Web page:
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Russ

Secrets and Lies / The Wrong Man double feature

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Well, it was a dread of "please don't go there, filmmakers". I'm very pleased they didn't--it would have been too sensationally shocking, but instead it played out in a very realistic and authentic fashion--almost too voyeuristic, at times. I felt like the shop assistant at the final dinner.

Perhaps it is a reflection of one's own famililial relationships--which, I suppose, is why I viewed the whole intimacy between Maurice and Cynthia as unhealthy. I guess I would argue it was unhealthy, but because of such brokenness throughout their difficult shared history, not because of some kind of awful shared abuse.

But that's no judgment of the movie--found it to be very rich, and will need to see it again, now with my sense of dread alleviated.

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Jonathan Rosenbaum has re-posted his review, e.g.:

 

I’ve seen Secrets and Lies three times since it premiered at Cannes in May, and each time the movie’s apparent rough patches have seemed smoother — clear evidence that writer-director Mike Leigh knows exactly what he’s doing and why. But whether his knowledge and a viewer’s recognition of it make this comedy-drama a masterpiece is another matter. Some of my hipper colleagues feel a little suspicious about the film’s mainstream pitch, wondering whether the whole thing finally goes down a bit too easily, given Brenda Blethyn’s quavering histrionics, the upbeat conclusion, the snugness of the whole concept. But I can hardly begrudge a filmmaker as talented as Leigh a way of conveying his gifts to a wider audience; after all, Secrets and Lies doesn’t represent the same sort of coarsening of a filmmaker’s vision as Jane Campion’s The Piano, coming after Sweetie.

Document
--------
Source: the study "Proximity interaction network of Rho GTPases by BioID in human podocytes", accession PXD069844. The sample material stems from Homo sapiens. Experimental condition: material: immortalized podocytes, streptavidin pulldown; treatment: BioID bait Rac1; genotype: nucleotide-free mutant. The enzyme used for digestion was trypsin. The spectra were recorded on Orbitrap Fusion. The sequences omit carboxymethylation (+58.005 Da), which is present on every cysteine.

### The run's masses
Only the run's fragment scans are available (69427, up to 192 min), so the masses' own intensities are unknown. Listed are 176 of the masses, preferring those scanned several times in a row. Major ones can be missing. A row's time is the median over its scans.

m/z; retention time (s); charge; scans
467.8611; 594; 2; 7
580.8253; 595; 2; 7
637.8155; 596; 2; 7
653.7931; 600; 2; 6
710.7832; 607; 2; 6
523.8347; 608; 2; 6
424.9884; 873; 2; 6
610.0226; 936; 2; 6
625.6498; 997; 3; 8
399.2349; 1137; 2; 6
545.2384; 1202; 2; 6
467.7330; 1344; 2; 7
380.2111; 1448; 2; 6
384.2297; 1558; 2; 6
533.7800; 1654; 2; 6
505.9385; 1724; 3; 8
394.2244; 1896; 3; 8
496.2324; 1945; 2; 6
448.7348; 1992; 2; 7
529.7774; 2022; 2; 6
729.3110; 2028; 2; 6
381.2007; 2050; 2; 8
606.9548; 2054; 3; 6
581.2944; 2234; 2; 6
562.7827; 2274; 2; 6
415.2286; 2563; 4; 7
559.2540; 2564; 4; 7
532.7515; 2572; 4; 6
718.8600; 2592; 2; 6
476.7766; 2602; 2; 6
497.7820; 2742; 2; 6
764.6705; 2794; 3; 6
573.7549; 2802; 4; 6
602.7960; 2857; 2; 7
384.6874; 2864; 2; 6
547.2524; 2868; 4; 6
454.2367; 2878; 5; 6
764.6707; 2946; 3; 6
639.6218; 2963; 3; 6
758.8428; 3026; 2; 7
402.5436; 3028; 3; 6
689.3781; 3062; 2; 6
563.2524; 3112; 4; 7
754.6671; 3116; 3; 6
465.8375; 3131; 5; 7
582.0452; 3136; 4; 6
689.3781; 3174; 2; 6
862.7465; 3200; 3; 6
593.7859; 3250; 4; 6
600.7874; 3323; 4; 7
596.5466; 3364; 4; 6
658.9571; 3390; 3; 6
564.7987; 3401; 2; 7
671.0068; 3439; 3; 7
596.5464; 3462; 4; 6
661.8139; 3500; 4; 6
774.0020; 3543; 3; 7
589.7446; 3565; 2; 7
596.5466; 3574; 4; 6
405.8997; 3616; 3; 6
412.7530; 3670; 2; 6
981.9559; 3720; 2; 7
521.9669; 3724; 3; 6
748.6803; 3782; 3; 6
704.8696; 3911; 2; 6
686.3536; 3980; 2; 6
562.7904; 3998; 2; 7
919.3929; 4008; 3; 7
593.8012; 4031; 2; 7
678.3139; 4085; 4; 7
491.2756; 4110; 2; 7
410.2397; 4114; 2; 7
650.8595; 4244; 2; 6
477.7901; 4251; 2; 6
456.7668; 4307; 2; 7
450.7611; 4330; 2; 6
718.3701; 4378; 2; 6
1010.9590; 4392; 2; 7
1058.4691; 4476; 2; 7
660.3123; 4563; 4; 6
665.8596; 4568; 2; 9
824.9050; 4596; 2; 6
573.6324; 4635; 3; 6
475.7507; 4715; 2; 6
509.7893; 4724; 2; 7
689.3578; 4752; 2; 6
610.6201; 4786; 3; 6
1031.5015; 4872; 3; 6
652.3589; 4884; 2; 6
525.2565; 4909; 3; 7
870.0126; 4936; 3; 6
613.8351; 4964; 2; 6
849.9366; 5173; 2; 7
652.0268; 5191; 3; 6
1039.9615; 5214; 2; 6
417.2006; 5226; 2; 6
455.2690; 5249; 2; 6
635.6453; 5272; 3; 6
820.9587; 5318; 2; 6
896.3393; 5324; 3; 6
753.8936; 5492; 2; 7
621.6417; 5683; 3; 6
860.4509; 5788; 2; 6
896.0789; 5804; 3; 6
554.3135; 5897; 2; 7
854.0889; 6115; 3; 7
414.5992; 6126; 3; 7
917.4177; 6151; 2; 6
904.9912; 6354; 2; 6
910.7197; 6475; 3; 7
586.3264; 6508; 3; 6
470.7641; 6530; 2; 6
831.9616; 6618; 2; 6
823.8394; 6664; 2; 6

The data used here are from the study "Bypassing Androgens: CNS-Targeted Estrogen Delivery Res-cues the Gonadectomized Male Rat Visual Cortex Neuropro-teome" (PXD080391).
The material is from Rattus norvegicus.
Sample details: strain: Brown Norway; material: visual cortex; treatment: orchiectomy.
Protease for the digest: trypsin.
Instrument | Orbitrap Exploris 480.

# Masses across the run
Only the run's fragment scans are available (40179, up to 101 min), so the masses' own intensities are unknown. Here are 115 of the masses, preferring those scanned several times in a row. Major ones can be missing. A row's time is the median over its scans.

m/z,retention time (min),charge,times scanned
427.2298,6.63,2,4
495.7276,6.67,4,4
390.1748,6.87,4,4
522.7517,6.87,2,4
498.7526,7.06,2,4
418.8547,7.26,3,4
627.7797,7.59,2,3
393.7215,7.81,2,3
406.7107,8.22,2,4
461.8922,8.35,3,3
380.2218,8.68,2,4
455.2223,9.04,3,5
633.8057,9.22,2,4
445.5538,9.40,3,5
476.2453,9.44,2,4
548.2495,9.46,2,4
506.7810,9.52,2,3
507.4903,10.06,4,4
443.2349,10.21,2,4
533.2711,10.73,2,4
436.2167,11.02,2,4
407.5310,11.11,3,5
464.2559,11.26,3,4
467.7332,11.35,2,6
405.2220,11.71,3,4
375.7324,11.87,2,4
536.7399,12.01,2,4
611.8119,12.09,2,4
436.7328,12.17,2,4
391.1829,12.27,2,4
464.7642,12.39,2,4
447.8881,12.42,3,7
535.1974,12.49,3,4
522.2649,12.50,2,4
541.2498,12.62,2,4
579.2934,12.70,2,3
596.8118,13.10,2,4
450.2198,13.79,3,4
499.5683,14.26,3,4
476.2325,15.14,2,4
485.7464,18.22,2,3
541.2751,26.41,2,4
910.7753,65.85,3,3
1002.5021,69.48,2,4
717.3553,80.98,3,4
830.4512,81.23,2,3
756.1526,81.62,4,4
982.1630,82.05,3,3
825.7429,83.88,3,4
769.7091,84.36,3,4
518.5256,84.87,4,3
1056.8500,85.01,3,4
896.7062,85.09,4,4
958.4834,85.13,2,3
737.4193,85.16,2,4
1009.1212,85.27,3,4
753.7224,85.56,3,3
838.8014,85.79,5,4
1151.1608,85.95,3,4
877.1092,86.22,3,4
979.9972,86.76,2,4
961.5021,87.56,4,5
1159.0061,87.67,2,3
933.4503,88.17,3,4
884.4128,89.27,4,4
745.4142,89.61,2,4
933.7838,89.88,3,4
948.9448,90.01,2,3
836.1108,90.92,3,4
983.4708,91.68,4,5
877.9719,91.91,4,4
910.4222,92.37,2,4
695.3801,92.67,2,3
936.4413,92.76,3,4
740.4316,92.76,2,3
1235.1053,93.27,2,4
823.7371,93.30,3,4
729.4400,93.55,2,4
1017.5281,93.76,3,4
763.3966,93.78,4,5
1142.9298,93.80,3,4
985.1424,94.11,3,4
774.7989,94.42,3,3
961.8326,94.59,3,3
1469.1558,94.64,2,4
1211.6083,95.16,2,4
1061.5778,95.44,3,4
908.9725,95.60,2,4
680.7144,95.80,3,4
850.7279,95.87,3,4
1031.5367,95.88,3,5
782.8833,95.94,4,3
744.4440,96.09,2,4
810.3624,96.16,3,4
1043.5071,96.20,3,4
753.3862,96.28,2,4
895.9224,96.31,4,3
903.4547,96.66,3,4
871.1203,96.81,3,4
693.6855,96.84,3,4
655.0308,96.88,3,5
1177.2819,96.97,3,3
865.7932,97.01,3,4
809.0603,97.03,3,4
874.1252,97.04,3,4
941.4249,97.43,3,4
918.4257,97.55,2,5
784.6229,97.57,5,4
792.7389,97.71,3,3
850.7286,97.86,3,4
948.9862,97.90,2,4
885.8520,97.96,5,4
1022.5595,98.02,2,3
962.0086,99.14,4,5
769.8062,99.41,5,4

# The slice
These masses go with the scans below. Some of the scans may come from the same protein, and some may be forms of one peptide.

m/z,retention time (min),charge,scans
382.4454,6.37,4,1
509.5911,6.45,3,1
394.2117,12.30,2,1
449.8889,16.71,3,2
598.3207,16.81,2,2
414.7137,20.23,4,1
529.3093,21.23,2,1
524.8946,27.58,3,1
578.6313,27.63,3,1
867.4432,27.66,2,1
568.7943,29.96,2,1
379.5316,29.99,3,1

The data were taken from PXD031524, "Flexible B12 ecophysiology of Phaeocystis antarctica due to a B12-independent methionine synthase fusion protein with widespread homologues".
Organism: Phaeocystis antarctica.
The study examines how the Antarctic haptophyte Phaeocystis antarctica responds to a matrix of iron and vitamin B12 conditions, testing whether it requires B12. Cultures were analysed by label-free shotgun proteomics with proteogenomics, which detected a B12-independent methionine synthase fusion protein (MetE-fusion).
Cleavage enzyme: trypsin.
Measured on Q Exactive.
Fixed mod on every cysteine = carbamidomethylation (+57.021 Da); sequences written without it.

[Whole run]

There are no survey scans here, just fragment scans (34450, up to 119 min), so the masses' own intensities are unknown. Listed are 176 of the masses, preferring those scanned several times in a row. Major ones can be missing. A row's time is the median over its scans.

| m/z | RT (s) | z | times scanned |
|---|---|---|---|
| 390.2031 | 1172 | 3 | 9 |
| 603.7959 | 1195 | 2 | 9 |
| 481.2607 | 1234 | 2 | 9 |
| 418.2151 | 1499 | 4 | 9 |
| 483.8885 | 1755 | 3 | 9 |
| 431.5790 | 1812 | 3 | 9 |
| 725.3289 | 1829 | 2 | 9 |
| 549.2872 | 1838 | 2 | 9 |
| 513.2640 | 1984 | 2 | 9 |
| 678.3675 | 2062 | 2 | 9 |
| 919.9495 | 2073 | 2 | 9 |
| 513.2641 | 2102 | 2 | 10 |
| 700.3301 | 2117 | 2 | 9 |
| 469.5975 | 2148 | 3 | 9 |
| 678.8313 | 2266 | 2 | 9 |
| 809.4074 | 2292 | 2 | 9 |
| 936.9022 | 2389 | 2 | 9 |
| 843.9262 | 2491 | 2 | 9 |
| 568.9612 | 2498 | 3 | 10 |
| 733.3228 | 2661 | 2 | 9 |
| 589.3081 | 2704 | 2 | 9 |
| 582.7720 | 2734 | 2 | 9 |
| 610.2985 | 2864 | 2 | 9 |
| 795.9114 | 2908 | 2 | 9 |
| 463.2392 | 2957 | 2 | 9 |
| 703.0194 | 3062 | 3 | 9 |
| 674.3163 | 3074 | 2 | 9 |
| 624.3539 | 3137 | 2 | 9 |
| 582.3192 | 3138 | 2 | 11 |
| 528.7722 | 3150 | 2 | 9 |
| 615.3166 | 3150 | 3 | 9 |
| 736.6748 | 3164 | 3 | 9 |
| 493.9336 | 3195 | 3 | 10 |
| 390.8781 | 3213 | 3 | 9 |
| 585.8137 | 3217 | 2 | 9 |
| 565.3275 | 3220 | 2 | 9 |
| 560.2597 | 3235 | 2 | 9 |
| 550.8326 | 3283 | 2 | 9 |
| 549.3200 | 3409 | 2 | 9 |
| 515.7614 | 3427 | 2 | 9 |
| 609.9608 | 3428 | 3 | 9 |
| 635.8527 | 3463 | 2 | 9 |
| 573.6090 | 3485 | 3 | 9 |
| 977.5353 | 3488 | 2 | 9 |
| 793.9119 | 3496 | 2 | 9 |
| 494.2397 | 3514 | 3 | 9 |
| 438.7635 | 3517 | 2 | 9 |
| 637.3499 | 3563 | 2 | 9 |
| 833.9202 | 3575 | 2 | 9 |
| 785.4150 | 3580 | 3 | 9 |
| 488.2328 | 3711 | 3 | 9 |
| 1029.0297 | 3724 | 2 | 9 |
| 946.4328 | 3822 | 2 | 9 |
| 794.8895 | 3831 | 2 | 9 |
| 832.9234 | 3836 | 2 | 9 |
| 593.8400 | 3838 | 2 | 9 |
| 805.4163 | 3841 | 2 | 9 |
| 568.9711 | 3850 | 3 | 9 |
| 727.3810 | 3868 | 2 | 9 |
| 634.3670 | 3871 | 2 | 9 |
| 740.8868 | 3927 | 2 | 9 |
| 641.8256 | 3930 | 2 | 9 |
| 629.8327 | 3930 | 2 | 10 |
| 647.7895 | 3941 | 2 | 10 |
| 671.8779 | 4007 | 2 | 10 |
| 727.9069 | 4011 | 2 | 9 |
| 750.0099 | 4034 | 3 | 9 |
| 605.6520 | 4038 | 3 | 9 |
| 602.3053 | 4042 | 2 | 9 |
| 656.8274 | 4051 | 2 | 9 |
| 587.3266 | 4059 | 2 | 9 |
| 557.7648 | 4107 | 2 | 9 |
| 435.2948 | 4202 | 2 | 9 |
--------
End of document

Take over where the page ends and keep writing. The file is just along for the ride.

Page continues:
Nevertheless there has been a discernible change in Leigh’s work since his last dysfunctional-family opus, Life Is Sweet — a change well described by Australian critic Adrian Martin in a recent letter to me: “I think that as a certain angry anti-Thatcher 80s politics has drained from Leigh’s work, he has gravitated to either the bombastic nihilism of Naked (a film I have incredibly mixed feelings about) or the soft-heartedness of Secrets and Lies.” Put somewhat differently, the political anger that first gave way to metaphysical hopelessness in Naked has now been transmuted into a more standard drama about repression and self-deception. These are problems curable by personal means alone, without reference to a wider political context or much recourse to the sort of multilayered psychological ambiguity found in the work of Maurice Pialat or John Cassavetes.

 

In the final analysis, what one thinks of Secrets and Lies depends on the films one compares it to. Set alongside most recent Hollywood pictures it looks like a masterpiece, but considered in relation to the best of Leigh — say, Meantime or Grown-ups or High Hopes – or the best of recent non-Hollywood films, it looks rather thin. The characters lack complexity, and though Secrets and Lies has the sort of actorly assurance one associates with a good night at the English theater, it’s not the kind of show that sticks to one’s ribs. . . .


"Sympathy must precede belligerence. First I must understand the other, as it were, from the inside; then I can critique it from the outside. So many people skip right to the latter." -- Steven D. Greydanus
Now blogging at Patheos.com. I can also still be found at Facebook, Twitter and Flickr. See also my film journal.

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